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Scallops with a walnut oil and lemon dressing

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Coquilles Saint-Jacques

 

 

 

 

 

Below are my last photos, before being struck by camera deficiency, and thoughts on the wonderful yellow wine festival.

 

 

La Percée du Vin Jaune“, literally the “piercing” of the barrel containing yellow wine, is an annual event in the Jura.The wine is aged for 6 years and 3 months, so on the first weekend in February, breaking open the barrel is celebrated in a different wine producing village each year. This year it was in Montigny Les Arsures, near Arbois.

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The village square in Montigny

This enigmatic wine is sold in 62cl bottles, the amount remaining from a litre of wine after the evaporation process. The alcohol which  evaporates is poetically called “La Part des anges” (the angels’ share). Made from the savagnin grape variety, for me, as with all great wines, you drink vin jaune with your eyes and your nose before you taste it! It has a glossy, golden yellow colour and fills your nostrils with walnut, dried fruit and spicy saffron aromas. This is particularly relevant for us, as walnut and walnut oil producers, it makes for a perfect apéritif: a handful of walnut kernels and a glass of “vin jaune”. It was a cold, snowy day, but our cheeks were soon glowing as we wandered from cellar to cellar, walnuts and cubes of comté in our hands and a special tasting glass in a little pouch around our necks!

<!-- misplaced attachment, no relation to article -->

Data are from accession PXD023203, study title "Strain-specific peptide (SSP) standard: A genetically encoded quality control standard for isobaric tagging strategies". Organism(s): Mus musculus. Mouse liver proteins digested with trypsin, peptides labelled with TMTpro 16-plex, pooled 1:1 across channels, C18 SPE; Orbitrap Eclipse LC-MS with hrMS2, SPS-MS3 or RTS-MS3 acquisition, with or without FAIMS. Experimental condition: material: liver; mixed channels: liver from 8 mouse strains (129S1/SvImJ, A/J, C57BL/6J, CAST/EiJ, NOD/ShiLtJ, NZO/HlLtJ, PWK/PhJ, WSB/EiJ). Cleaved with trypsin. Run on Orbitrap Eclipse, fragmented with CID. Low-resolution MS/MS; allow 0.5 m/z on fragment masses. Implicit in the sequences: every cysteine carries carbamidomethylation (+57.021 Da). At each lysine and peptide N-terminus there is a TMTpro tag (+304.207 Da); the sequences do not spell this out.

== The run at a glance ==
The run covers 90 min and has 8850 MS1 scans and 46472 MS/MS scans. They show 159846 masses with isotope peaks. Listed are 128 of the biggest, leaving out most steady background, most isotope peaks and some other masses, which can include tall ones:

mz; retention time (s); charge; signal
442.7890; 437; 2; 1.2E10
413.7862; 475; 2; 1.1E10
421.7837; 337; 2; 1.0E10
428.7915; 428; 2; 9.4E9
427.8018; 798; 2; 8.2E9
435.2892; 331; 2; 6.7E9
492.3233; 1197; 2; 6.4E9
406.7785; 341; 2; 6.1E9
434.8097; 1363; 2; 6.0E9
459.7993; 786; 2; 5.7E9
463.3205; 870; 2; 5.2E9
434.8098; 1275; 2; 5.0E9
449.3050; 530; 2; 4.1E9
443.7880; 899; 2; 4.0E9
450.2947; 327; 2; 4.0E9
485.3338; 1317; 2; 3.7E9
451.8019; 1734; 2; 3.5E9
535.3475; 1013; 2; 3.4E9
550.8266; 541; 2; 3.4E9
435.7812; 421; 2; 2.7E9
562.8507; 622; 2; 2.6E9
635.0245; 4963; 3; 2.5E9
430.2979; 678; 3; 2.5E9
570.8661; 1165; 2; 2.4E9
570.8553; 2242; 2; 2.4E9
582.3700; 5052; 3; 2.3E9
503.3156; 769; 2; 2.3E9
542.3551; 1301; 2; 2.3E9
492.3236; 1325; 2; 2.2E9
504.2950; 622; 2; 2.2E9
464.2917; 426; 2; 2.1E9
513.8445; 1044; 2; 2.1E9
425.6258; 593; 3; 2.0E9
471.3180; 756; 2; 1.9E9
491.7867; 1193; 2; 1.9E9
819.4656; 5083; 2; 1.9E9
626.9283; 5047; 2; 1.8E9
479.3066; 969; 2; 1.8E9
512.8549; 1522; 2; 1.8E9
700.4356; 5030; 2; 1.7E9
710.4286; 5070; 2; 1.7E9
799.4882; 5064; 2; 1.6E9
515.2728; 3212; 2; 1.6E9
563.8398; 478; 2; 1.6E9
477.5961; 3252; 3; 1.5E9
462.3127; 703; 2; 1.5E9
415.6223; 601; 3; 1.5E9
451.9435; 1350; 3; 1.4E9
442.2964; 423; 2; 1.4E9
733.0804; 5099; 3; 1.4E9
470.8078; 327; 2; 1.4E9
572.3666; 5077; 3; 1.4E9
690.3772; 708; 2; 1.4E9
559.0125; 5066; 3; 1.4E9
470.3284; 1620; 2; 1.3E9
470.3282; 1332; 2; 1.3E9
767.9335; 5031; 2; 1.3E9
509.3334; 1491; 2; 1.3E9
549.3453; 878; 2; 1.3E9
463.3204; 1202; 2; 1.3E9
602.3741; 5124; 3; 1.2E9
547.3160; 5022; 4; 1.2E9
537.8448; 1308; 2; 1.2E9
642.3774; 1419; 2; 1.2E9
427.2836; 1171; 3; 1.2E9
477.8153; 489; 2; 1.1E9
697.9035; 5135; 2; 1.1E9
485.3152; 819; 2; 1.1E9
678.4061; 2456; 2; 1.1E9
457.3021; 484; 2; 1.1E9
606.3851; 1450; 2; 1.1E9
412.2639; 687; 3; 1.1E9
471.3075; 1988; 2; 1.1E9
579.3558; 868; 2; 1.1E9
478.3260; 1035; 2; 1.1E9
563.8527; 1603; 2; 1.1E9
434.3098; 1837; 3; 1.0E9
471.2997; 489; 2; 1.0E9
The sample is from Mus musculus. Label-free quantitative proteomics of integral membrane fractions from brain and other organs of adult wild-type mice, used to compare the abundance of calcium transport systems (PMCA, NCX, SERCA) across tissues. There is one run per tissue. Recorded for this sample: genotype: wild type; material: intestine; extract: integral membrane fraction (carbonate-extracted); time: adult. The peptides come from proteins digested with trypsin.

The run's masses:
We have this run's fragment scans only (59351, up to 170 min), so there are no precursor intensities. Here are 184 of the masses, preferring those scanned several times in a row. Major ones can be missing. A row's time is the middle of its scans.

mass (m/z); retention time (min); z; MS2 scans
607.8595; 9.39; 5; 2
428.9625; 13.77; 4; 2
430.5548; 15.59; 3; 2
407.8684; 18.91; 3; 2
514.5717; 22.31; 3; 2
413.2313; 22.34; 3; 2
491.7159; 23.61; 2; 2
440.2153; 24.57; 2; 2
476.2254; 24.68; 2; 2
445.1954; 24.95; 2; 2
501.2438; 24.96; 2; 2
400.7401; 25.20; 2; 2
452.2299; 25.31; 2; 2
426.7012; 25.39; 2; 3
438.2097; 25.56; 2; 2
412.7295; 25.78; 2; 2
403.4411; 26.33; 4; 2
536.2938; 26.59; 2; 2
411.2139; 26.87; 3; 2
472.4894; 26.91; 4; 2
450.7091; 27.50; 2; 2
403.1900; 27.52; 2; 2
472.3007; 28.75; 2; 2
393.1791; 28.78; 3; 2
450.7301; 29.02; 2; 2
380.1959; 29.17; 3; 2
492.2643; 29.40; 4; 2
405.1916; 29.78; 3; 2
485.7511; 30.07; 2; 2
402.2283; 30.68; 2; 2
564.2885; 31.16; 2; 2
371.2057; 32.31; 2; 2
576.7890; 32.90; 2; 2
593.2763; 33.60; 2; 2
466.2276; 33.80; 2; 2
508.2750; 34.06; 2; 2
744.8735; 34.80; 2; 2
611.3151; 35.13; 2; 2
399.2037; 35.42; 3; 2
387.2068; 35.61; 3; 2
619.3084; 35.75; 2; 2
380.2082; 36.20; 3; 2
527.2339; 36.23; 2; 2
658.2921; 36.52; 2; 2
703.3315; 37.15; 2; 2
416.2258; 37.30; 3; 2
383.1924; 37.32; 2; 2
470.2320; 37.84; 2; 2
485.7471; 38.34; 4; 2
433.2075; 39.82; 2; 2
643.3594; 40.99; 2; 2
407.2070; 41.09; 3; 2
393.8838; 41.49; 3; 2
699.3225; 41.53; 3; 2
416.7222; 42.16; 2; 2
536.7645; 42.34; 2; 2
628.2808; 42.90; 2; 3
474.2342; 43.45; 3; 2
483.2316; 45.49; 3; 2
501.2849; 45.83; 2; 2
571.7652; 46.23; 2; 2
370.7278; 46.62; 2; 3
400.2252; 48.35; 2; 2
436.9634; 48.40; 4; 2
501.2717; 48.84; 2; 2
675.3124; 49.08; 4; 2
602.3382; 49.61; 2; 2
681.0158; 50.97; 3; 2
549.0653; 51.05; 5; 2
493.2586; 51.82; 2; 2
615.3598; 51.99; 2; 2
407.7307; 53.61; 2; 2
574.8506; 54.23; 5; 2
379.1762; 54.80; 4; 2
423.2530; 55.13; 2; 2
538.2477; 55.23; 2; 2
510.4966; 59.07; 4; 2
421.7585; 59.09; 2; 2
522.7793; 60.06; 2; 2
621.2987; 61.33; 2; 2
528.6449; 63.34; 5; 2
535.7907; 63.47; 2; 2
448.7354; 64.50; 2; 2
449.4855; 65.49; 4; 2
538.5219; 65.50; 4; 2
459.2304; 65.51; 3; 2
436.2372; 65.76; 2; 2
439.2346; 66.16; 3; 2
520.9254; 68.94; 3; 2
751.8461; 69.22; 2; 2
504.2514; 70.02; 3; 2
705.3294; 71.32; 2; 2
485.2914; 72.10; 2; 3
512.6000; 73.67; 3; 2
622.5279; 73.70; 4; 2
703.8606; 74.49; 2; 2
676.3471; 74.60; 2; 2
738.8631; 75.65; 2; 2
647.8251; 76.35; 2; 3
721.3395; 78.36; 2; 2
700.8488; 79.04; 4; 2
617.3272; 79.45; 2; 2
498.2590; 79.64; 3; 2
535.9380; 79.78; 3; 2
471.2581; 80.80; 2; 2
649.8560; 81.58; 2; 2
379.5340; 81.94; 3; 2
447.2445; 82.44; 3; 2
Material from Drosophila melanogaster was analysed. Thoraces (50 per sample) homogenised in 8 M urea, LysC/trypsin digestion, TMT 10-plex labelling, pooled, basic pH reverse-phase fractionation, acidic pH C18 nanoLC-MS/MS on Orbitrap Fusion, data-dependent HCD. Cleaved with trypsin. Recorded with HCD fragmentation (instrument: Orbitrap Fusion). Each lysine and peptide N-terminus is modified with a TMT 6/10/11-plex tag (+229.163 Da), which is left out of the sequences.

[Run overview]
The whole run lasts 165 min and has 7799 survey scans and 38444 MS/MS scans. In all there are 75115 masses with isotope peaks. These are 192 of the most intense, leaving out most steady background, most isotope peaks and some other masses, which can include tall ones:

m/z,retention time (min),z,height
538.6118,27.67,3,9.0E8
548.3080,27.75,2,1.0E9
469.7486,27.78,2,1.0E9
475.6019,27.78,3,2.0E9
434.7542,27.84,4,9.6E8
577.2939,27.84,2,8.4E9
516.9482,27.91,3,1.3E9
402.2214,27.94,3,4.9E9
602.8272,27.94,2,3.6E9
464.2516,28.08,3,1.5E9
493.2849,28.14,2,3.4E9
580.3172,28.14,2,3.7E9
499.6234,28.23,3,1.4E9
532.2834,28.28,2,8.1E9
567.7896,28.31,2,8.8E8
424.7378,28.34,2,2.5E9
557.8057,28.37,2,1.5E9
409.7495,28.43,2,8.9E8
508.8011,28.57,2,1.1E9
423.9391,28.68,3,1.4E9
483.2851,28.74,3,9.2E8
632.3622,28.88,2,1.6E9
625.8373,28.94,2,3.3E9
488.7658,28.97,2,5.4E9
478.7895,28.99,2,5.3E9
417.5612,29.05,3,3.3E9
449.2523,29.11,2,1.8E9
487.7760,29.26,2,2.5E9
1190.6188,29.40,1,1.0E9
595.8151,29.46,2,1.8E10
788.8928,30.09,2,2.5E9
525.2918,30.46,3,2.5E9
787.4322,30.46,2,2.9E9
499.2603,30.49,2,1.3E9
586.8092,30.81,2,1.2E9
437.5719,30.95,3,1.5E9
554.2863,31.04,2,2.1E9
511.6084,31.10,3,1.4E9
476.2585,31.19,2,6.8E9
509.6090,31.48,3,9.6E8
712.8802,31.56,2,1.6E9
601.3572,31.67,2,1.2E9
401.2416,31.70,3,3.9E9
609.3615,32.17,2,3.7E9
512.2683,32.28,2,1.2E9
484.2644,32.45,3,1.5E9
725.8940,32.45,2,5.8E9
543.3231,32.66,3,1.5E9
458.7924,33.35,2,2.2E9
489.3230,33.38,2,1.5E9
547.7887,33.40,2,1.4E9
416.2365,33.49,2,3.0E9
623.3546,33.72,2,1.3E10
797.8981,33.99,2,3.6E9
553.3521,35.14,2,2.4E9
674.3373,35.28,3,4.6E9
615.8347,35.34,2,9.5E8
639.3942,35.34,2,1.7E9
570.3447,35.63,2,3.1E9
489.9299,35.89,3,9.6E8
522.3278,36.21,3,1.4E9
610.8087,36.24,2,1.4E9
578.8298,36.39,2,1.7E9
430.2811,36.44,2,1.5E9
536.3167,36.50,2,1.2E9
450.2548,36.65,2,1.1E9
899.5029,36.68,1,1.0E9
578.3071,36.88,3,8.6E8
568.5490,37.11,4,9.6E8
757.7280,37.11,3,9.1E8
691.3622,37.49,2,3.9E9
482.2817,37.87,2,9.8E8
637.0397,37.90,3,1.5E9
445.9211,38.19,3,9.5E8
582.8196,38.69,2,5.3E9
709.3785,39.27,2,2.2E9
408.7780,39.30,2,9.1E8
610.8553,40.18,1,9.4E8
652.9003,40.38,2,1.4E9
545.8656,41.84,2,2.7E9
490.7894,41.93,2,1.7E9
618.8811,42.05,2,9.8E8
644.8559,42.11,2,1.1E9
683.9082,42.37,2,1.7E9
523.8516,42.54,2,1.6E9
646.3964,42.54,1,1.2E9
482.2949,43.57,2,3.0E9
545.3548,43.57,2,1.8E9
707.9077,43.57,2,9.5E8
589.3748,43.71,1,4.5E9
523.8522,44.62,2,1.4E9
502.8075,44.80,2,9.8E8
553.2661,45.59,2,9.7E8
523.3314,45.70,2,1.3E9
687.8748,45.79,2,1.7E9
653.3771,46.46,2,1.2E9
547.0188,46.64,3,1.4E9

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Devastated that one of my last photos was a terrible selfie…

Some of my favourite Jura wines:

The wine festival is not just about yellow wine. It allows you to taste the various wines made from different grape varieties.

“Trousseau” (a red grape variety unique to the Jura) .Domaine Daniel Dugois‘ trousseau is excellent with subtly intense red-fruit flavours.

“Pinot Noir”, Château de Quintigny, blackberry and chocolate flavours, with a hint of woodiness from the oak barrels.

“Ploussard”, again a grape variety only found in the Jura. Not to be mistaken as a rosé, this grape variety is made into wine using the same techniques as a red, but the finished product has a natural, pale red colour. A light fruity wine, with hints of raspberry contrasted with peppery, earthy undertones. The organic Domaine Hugues Béguet is one of my favourites.

“Vin jaune”, Domaine de La Pinte.Next time I go to the wine festival, I shall take a note book. So many wines to savour, 70 winemakers were there this year. This one really struck me, however, due to its rich walnut flavours. This is an organic vineyard in Arbois, a picturesque winemaking town.

This list is by no means exhaustive. There are so many fantastic wine producers here, different “terroirs” from village to village and of course different vintages, of which my list does not take account. The best thing to do is to come and visit the Jura and meander around “La Route des Vins“! If you are unable to do so you can find details of stockists on this blog about Jura wine:

http://jurawine.co.uk/uk-stockists/

Apologies for my wine vocabulary.I probably watched too much Gilly Goolden during the 80s(wine critic on BBC’s Good Food program). That was a great programme by the way. Loved her perm and sparkly jumpers. I am definitely not a wine professional, but have got to know quite a few bottles since i’ve been here!

Incidentally the Jura is the department with the largest proportion of organic vineyards in France(15%). I shall definitely be going to the organic wine show next month, Le Nez dans Le Vert .

Hopefully I will have a camera by then!

Au revoir Autumn fairs, bonjour Christmas markets….

As I adorn my thermals and woollies, the extremely mild Autumn we experienced seems very far away. The golden light has been replaced by white skies.2 degrees today and snow forecast for later.A last look at some Autumn scenes…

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The Autumn market in Pouilley Français. 170 stalls and lots of seasonal produce